2018 Panel Discussion: Nuts and Bolts of VHA Data Warehouse Outcomes Research: What Do I Need to be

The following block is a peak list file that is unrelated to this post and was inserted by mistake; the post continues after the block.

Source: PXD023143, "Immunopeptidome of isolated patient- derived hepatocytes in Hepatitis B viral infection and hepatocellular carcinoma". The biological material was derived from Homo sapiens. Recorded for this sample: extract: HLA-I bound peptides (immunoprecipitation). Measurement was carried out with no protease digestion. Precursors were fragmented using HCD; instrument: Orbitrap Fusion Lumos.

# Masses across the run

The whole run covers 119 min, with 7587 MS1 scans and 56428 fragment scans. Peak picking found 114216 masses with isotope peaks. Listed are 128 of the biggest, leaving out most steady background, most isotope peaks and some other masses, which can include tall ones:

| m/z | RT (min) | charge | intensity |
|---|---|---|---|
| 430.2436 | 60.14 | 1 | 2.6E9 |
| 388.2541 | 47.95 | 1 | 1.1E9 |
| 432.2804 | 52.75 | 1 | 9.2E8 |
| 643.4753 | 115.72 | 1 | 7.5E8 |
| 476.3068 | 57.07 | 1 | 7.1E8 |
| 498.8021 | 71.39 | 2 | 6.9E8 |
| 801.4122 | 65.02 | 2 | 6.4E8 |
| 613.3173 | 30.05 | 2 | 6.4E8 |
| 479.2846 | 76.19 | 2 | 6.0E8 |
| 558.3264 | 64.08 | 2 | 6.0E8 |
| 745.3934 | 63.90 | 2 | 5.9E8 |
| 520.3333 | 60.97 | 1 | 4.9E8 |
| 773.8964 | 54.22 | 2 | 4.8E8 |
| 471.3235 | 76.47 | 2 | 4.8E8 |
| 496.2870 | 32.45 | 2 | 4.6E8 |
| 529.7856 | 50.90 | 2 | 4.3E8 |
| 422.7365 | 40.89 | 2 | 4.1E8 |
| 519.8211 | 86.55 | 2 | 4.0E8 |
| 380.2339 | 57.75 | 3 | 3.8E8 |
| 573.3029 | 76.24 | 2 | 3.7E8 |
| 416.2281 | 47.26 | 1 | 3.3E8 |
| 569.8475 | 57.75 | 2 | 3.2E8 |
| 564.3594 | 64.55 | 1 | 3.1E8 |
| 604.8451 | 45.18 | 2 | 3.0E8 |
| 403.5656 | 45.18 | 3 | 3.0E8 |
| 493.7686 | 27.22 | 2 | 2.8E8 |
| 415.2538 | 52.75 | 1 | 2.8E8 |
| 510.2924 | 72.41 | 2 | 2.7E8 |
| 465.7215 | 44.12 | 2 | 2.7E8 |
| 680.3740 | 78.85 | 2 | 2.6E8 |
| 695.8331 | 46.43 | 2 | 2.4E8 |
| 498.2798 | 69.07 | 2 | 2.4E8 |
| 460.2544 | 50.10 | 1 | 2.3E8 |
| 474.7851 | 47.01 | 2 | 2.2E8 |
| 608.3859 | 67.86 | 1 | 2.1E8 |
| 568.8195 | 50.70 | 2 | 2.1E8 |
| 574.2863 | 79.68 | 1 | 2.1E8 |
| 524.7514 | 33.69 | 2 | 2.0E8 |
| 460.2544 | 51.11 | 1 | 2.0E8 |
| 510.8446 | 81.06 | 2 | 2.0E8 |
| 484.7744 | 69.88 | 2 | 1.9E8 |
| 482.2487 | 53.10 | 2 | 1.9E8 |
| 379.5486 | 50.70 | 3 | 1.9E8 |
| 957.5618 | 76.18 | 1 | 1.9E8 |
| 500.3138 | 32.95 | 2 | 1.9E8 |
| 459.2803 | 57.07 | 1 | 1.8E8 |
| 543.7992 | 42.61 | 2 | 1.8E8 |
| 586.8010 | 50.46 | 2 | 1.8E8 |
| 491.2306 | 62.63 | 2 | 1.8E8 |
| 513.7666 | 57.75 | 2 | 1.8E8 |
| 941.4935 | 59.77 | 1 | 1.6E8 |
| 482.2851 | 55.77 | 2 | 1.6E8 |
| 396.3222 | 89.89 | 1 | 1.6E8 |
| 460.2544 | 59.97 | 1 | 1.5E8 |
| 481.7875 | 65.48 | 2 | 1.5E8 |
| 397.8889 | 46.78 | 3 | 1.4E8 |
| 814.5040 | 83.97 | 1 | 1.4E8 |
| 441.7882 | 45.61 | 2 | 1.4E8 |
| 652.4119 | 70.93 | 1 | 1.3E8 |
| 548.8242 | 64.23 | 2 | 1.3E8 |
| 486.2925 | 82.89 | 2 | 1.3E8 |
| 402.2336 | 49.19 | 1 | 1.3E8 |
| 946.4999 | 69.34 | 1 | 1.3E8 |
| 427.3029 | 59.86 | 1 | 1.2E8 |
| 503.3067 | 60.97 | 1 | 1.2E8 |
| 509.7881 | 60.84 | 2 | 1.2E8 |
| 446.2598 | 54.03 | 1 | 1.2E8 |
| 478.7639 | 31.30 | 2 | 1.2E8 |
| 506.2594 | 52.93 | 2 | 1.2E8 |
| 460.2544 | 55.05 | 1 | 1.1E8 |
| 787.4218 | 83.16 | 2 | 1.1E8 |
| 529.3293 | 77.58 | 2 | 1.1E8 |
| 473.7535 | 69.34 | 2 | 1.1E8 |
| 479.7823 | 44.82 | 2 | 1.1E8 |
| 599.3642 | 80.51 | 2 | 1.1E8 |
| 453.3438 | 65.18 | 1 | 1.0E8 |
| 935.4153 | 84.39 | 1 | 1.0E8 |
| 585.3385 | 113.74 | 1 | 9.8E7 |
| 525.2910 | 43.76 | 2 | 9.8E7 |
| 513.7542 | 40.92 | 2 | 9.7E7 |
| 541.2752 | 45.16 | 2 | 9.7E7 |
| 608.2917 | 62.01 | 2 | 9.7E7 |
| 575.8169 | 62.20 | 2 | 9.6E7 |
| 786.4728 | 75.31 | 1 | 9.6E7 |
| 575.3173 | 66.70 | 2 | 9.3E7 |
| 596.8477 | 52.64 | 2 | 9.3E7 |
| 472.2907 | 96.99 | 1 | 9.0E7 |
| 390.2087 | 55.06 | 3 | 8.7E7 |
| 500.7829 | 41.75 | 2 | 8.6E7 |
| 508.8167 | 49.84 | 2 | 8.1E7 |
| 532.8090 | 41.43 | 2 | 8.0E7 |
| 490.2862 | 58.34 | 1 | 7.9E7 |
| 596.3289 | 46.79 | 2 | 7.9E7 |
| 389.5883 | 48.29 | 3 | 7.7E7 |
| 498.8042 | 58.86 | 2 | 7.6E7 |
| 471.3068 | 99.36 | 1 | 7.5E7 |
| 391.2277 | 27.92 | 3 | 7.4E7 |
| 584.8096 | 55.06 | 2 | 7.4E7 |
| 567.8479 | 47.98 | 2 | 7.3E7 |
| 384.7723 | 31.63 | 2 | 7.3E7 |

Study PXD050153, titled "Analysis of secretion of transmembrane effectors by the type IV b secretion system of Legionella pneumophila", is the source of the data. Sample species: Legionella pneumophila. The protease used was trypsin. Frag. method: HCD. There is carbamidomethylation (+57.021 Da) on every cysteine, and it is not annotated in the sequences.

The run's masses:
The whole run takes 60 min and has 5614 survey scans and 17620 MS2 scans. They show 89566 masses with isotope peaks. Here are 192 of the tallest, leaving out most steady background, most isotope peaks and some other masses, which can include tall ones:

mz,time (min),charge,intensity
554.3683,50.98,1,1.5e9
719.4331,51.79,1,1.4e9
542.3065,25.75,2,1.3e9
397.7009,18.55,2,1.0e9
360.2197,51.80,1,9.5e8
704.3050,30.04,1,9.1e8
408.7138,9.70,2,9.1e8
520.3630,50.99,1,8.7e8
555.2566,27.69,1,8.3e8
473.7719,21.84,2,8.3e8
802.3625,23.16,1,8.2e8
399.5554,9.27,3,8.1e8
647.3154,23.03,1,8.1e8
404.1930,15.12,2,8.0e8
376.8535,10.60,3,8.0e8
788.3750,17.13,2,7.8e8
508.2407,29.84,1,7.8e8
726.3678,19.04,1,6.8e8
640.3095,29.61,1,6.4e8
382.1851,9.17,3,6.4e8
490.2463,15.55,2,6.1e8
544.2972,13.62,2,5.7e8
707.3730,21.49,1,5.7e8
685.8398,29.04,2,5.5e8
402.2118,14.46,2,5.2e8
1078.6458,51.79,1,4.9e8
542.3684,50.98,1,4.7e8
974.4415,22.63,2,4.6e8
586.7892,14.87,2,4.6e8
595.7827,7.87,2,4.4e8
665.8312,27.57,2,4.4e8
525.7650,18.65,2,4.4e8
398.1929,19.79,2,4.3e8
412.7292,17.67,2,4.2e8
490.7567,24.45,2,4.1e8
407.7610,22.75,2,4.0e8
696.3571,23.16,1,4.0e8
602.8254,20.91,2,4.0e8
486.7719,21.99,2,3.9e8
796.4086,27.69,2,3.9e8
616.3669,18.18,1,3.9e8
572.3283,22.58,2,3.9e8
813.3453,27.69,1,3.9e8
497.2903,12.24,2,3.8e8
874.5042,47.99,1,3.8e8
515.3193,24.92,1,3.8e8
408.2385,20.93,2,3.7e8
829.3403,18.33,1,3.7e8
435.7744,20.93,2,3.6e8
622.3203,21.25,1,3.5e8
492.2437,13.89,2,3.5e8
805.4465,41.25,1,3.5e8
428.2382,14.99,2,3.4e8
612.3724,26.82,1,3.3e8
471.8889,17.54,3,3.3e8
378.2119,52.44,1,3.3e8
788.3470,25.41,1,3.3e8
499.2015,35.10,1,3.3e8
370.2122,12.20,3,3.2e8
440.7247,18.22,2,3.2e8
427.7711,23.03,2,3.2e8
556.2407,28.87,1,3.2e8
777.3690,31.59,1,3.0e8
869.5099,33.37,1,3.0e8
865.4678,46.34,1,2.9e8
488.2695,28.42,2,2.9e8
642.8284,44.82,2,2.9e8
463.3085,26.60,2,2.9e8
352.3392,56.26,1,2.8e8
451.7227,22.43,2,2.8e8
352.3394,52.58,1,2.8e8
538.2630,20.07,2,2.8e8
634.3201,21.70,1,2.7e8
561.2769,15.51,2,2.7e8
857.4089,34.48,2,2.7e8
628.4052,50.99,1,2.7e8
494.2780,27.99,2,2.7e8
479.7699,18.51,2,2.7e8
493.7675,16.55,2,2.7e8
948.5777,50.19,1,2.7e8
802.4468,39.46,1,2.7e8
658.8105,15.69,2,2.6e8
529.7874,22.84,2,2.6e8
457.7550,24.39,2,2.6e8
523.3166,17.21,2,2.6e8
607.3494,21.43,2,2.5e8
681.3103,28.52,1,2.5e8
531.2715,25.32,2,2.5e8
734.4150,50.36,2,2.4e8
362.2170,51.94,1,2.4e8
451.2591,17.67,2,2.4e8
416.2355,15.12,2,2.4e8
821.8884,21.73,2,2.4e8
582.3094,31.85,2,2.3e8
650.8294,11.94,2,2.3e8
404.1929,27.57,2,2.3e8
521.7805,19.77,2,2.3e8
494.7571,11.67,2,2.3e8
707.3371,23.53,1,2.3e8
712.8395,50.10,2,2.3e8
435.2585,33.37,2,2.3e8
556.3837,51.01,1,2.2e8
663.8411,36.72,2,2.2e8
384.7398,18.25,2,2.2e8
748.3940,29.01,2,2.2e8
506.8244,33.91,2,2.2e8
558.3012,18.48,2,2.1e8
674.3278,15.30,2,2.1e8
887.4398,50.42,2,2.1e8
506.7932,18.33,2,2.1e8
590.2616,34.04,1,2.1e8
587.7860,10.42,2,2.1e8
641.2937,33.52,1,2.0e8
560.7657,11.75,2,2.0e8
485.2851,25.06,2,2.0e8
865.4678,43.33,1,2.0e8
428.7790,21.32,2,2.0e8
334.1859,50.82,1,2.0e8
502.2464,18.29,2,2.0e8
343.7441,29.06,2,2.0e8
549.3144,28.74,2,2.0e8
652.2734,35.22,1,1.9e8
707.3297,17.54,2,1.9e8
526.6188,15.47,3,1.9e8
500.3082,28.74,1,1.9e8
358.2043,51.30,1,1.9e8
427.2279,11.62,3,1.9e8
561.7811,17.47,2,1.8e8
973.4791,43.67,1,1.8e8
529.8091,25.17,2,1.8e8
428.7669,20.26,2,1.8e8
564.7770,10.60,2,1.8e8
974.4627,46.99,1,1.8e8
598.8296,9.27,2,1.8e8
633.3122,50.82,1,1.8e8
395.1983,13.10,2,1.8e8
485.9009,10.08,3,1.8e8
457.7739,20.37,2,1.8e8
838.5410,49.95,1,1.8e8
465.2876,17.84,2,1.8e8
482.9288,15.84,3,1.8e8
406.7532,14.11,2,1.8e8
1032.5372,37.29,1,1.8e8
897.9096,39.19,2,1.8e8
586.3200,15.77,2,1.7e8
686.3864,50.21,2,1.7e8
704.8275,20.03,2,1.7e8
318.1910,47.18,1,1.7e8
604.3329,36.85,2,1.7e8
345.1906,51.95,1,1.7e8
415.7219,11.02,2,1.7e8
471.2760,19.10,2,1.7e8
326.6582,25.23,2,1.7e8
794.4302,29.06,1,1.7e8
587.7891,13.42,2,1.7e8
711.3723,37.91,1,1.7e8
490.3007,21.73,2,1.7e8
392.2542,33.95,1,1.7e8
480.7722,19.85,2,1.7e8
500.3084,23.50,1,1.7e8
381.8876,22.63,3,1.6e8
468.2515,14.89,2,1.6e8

The 2018 Annual Meeting of the AVAS was blessed with several enlightening panel discussions. The second panel session on “Nuts and bolts of vha data warehouse outcomes research: what do i need to be successful? “was moderated by Panos Kougias, MD and George Sarosi, MD. Laura Graham, PhD (HSR&D fellow Center for implementation to Innovation, Palo Alto VA HCS) began the educational discussion by describing the “Medication/pharmacy database”. Dr Graham explained that of the four sources of pharmacy data (Corporate Data Warehouse (CDW), Pharmacy Benefits Management (PBM), Pharmacy Managerial Cost Accounting Ntional Data Extract (MCA NDE) and Non-VA meds) the CDW has the most granular information on prescriptions. She noted that the database structure can be challenging to work with. The CDW has information on inpatient and outpatient medications. The PBM has data on prescriptions dispensed within the VA since 1999. MCA-NDE has pharmacy costs and workload for inpatient and outpatient VHA. Non-VA meds data is entirely reliant on the medication reconciliation process so dates are not exact. Dr. Graham concluded by providing the audience with several data resource links. Daniel E Hall, MD (Surgeon and Core investigator, Center for health equity research and promotion VA Pittsburgh HCS) next explained his experience and lessons in “Working with local and national VASQIP data for quality improvement”. Dr Hall explained that the VASQIP database has high quality data including outcomes beyond 30 days. He explained that the data contains useful information in several surgical specialties. Dr. Hall outlined the data access process. Dr. Hall explained that if National data is sought for research purposes then the National Data System (NDS) and Data Access Request Tracker (DART) are useful tools.He reminded us that if the purpose is soley for quality improvement we can access our local data through the Surgical quality nurse. If the goal is for the performance of research then an IRB would be required. He defined research as a systematic investigation designed to develop or contribute to generalizable knowlege. To further expand on the various components determining whether a project was purely for QI as opposed to research, Dr. Hall explained the details found in handbook 1058.05. He explained that any learning activity can be published in a peer reviewed journal. If you have identified a problem, clinical champions, cooperation with administrative leadership and collected data for QI purposes then you can always submit an IRB for conducting research later on. Nader Massarweh, MD, MPH (VA HSR&D Center for Innovations Effectiveness and Safety, Michael E. DeBakey VAMC) finished off the session explaining that “There is no perfect dataset—optimizing your research by linking VA data sources”. Dr. Massarweh explained to the audience that the CDW is the national central repository of VA data (clinical EHR and administrative data). The data warehouse obtains data from multiple VHA sources that then allows one to query for desired subsets (i.e. diabetes, OEF/OIF etc). Dr. Massarweh, proceeded to provide the audience with a detailed description of observational research designs and sources. He explained the important considerations regarding External validity and Internal validity. The audience was provided a detailed synopsis of the potential for bias (the achilles heel of observational research) and two methods to address bias- statistical methodology and study design. Dr. Massarweh explained linking data sources using common variables across different data sources- administrative/operational data, surveys, EHR, Financial, quality improvement, CMS and cancer registry. He then went on to explain several examples of how to put a study together looking at the primary cohort, VASQIP and CDW. Finally, he explained that VA data can support a robust, informative and impactful observational and comparative effectiveness research enterprise. In addition, linkage of VA data sources is a useful and available research technique to provide more robust observational research data.